Pio has more details, that I will post when he thinks it's ok to do so.

  • KikeG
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Reply #10
More:

I guess I couldn't abx the file with the Sony headphones also because I was looking for a treble reduction, or something similar. Now that I know where the difference lies (I've also performed a detailed frequency response analysis), I've been able to ABX without much difficulty the file too with the Sony headphones (10/11 p<0.6%, 12/14 p<0.6%).

  • Continuum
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Reply #11
I have only tried original><file 5 yet. I was quiet confident that I heard a difference in the first 4 trials (4/4) but then the impression vanished and the results dropped.

  • Bedeox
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Reply #12
I got 14/15 result after half hour meditation.
Without, I had only 7/15... weird, isn't it?

<edit>
I'm using headphones too...

Of course it might have been a lucky shot... I'll try to do it again.

Heh. Forgot to mention I was testing against file 5.
</edit>
  • Last Edit: 21 February, 2003, 04:07:51 PM by Bedeox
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  • voltron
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Reply #13
Here are my ABX results. I never want to hear those samples ever again! 






I am not sure if I even did this test correctly, but my best guess is that the SB64 is sample 2. Can someone message me the correct answer? Thank you.

System specs: Turtlebeach SantaCruz with Sony MDR-v250 Headphones.

voltron
  • Last Edit: 21 February, 2003, 08:39:15 PM by voltron

  • Pio2001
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Reply #14
Thank you people !

Well, the results are not going in the direction I expected ! You have better ears than me. This test would have been conclusive if some of the samples were not ABXable at all, but maybe I'll have to ask for two more ABX (between two samples each, that I yet have to record) to draw a conclusion.

If you've got extra time, you can already try to ABX 3 vs 5. According to what is usually said by the hardcore ABXers in HA, this should be impossible.

  • Continuum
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Reply #15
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Here are my ABX results. I never want to hear those samples ever again! 

Uhm.. wouldn't it be easier to use the text written to the log-file?

  • KikeG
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Reply #16
Voltron, in order to ABX succesfully a sample you must get a minimum probability of guessing of < 5%, and <1% is better to make totally sure it's not by chance. So, the only sample you could say to have abx'ed is 4.wav.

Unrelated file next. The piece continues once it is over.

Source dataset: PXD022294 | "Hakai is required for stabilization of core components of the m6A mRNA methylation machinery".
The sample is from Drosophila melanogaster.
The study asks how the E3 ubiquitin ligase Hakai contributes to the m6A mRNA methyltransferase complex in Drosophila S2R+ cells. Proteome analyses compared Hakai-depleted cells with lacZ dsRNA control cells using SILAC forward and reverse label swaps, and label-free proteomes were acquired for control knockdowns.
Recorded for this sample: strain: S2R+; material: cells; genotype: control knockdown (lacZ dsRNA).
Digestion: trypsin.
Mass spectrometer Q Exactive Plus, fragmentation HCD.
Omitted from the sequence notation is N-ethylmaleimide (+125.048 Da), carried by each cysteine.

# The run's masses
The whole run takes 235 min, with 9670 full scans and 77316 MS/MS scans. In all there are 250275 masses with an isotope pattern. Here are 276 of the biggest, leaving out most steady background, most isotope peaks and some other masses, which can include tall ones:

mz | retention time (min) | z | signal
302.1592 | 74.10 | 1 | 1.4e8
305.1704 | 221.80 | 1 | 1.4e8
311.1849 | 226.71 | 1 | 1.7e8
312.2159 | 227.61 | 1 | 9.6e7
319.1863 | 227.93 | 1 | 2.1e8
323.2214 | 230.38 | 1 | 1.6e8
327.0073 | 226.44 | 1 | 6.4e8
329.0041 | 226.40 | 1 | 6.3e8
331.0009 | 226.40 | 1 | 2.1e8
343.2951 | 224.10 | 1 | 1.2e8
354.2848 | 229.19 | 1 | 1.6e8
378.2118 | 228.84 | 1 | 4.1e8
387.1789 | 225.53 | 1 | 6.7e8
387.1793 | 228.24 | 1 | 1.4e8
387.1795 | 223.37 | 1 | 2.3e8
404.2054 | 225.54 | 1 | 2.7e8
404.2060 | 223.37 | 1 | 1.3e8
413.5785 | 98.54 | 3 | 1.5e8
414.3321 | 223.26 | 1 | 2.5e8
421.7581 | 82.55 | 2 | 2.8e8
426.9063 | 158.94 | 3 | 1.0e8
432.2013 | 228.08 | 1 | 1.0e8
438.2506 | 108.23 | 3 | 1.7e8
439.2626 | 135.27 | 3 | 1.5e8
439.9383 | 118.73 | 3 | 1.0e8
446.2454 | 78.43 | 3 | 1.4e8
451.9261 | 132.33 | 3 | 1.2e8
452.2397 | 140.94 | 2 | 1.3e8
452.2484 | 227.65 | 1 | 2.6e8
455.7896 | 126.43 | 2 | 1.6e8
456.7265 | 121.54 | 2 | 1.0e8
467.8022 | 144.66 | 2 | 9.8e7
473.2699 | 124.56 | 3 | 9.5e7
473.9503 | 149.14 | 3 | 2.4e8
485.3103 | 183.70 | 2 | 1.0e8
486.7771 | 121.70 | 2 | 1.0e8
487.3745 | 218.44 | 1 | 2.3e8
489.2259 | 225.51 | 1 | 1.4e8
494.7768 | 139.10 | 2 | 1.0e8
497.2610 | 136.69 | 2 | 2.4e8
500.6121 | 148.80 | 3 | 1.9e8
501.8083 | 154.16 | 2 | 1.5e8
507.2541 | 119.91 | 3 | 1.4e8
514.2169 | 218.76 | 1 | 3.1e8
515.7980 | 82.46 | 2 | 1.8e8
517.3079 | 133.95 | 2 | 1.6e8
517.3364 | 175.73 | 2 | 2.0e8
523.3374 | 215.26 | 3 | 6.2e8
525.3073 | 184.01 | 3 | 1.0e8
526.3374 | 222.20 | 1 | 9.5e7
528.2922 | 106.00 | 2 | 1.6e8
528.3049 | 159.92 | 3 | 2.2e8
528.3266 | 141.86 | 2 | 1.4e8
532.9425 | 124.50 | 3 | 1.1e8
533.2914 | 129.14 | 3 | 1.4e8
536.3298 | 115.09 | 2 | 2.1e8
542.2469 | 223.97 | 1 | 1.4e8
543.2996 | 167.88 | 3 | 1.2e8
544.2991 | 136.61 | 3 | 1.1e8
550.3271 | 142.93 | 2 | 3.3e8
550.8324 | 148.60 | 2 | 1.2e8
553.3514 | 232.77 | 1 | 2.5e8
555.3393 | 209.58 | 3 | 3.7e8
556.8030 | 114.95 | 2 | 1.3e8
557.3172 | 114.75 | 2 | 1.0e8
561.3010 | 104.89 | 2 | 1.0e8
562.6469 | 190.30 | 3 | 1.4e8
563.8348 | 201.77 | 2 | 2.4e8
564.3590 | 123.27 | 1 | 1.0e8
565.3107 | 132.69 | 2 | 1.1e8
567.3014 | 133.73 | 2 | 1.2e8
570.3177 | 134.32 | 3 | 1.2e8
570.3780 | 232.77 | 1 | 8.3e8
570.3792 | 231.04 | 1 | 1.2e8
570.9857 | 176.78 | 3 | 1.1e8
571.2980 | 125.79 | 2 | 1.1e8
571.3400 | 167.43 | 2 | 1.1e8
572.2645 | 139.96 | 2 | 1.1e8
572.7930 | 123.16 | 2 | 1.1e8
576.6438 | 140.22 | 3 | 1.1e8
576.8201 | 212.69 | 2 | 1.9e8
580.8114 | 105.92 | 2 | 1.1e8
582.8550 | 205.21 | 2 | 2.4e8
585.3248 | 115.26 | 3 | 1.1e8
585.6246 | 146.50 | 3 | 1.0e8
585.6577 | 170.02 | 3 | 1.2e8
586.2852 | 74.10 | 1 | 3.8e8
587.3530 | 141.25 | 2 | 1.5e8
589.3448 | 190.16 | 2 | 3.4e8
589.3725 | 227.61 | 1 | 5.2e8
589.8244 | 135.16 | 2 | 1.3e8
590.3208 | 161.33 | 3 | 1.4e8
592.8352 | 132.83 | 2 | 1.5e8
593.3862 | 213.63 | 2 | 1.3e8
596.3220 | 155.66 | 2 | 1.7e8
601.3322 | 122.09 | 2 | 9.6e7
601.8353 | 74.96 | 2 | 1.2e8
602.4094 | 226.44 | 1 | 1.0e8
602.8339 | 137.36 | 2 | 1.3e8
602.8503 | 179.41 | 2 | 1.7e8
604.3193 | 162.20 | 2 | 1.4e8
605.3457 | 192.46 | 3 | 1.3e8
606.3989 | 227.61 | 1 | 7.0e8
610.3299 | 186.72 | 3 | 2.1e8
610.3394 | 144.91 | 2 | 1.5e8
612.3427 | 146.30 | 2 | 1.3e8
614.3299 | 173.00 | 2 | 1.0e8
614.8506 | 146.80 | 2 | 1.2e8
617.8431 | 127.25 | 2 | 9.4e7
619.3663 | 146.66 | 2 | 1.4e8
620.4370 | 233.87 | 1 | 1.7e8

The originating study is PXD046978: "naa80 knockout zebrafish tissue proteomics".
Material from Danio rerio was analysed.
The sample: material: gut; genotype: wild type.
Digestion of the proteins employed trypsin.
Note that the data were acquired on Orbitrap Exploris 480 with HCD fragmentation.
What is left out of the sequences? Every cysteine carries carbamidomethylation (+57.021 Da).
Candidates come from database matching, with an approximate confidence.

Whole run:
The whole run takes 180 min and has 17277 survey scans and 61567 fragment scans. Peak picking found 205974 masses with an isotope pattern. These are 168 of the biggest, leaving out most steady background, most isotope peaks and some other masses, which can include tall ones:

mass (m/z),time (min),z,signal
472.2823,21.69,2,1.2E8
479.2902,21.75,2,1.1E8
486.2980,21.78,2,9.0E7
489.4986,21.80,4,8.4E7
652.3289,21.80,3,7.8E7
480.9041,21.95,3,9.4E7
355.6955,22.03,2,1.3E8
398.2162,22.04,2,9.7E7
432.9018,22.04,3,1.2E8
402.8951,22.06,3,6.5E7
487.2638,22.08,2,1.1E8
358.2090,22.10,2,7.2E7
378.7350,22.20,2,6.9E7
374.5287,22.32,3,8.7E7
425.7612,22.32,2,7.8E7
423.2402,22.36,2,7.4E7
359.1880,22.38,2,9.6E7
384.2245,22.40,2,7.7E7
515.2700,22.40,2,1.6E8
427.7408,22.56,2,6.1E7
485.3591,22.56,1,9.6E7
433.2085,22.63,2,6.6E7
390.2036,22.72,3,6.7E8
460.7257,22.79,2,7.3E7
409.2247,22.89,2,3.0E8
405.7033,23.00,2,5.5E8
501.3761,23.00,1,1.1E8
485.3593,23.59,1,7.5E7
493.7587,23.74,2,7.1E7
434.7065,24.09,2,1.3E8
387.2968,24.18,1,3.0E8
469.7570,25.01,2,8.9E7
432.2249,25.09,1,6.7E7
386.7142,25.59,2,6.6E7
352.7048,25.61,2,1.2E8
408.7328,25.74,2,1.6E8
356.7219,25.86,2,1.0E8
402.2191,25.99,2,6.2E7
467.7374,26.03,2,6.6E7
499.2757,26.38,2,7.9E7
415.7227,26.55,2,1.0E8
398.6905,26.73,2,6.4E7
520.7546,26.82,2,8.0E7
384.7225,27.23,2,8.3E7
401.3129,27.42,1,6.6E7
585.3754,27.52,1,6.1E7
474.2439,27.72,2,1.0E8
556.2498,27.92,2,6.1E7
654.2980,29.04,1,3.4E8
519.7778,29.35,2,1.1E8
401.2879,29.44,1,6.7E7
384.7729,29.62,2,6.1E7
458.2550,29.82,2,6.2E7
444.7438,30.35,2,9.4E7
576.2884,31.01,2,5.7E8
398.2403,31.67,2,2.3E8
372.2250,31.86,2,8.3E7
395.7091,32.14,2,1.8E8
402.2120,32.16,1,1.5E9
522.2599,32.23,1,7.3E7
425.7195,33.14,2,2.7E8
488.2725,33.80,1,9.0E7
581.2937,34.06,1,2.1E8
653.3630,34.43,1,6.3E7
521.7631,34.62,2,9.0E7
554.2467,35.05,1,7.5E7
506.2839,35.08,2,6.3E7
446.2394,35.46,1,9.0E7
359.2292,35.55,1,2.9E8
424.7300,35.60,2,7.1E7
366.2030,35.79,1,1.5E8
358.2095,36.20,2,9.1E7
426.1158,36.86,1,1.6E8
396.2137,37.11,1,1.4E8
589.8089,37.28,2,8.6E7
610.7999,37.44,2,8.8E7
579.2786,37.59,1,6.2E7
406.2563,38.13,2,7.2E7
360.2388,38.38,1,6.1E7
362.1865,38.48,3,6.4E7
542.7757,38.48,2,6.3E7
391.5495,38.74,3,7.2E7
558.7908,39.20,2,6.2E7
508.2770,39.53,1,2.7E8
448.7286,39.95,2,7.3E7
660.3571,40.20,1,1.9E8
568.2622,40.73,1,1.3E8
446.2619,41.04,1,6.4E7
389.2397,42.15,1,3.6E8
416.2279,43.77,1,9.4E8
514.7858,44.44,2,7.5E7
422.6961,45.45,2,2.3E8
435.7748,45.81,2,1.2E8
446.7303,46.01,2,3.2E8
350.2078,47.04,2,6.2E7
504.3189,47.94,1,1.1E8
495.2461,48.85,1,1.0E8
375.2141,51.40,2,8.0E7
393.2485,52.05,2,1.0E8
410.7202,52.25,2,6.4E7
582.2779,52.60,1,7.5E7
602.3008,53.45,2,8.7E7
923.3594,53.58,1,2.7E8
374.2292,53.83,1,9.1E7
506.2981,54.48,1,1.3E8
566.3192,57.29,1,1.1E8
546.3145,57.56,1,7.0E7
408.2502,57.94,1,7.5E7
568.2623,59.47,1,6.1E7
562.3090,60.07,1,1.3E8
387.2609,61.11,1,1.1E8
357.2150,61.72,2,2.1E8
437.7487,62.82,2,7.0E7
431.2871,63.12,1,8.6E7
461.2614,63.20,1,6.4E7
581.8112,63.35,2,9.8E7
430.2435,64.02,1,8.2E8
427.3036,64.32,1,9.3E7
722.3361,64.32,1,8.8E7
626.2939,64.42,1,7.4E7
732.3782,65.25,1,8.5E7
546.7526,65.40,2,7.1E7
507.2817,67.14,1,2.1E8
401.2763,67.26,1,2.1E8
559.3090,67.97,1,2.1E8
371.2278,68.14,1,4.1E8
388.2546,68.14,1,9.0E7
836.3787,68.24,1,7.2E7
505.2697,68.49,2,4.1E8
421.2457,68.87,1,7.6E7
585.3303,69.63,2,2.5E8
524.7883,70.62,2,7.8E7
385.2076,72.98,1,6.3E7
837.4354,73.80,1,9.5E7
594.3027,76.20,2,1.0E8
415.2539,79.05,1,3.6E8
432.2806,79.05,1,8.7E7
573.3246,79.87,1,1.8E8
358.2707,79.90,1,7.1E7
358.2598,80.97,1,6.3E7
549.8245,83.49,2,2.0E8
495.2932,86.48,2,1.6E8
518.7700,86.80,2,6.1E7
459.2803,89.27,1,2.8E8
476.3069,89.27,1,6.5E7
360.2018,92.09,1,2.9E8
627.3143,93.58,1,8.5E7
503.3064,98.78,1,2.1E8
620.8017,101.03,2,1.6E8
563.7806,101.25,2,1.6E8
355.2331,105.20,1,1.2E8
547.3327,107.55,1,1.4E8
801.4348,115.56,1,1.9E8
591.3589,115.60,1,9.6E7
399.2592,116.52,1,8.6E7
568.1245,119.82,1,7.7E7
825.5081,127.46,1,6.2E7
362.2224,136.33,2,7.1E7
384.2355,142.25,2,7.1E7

• Last Edit: 23 February, 2003, 05:03:57 PM by KikeG

  • KikeG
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Reply #17
By the way, the sample I abxed was 4.wav.

Bedeox, 14/15 is below 0.1% of guessing, I doubt you did it by chance.

  • Bedeox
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Reply #18
It might be chance as well (this means, 0.1% hit, very rare, but possible)
I did the test again, and it IS different. (6/7) (5.wav)

<edit>
Forgot to say that I can't ABX 3.wav vs 5.wav.
</edit>
  • Last Edit: 24 February, 2003, 05:20:23 AM by Bedeox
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(read: this account is dead)

  • KikeG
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Reply #19
I ABXed yesterday 5.wav (17/22  p= 0.8%). At first I couldn't really notice any differences, just my imagination, so I didn't get any good scores. Then, I compared spectrums of the files, and saw some differences. After that, I repeated the test focusing on the theorical differences, and started hearing them.
  • Last Edit: 25 February, 2003, 03:50:10 AM by KikeG

  • Pio2001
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Reply #20
It's going to be time to tell the results, and propose further samples (the current results are little informative, due to the limited choice I made).
Patsoe, must we wait for you, or do you give up ?

  • Patsoe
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Reply #21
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It's going to be time to tell the results, and propose further samples (the current results are little informative, due to the limited choice I made).
Patsoe, must we wait for you, or do you give up ?

I give up I guess. I couldn't get hold of a decent soundcard this week. Thanks for waiting 

  • KikeG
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Reply #22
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I couldn't get hold of a decent soundcard this week. Thanks for waiting 

I don't think you need a very good card to detect some of the differences found here. I did it with a mediocre one, I'd say it could be more important what speakers or headphones you use.

  • Garf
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Reply #23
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Bedeox, 14/15 is below 0.1% of guessing, I doubt you did it by chance.

It's 7/15 + 14/15 what makes 21/30, and I don't know how singificant that is.

If you do multiple tries, add them up, or the probabilities become meaningless.

  • Moneo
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Reply #24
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It's 7/15 + 14/15 what makes 21/30, and I don't know how singificant that is.

About 1,2%.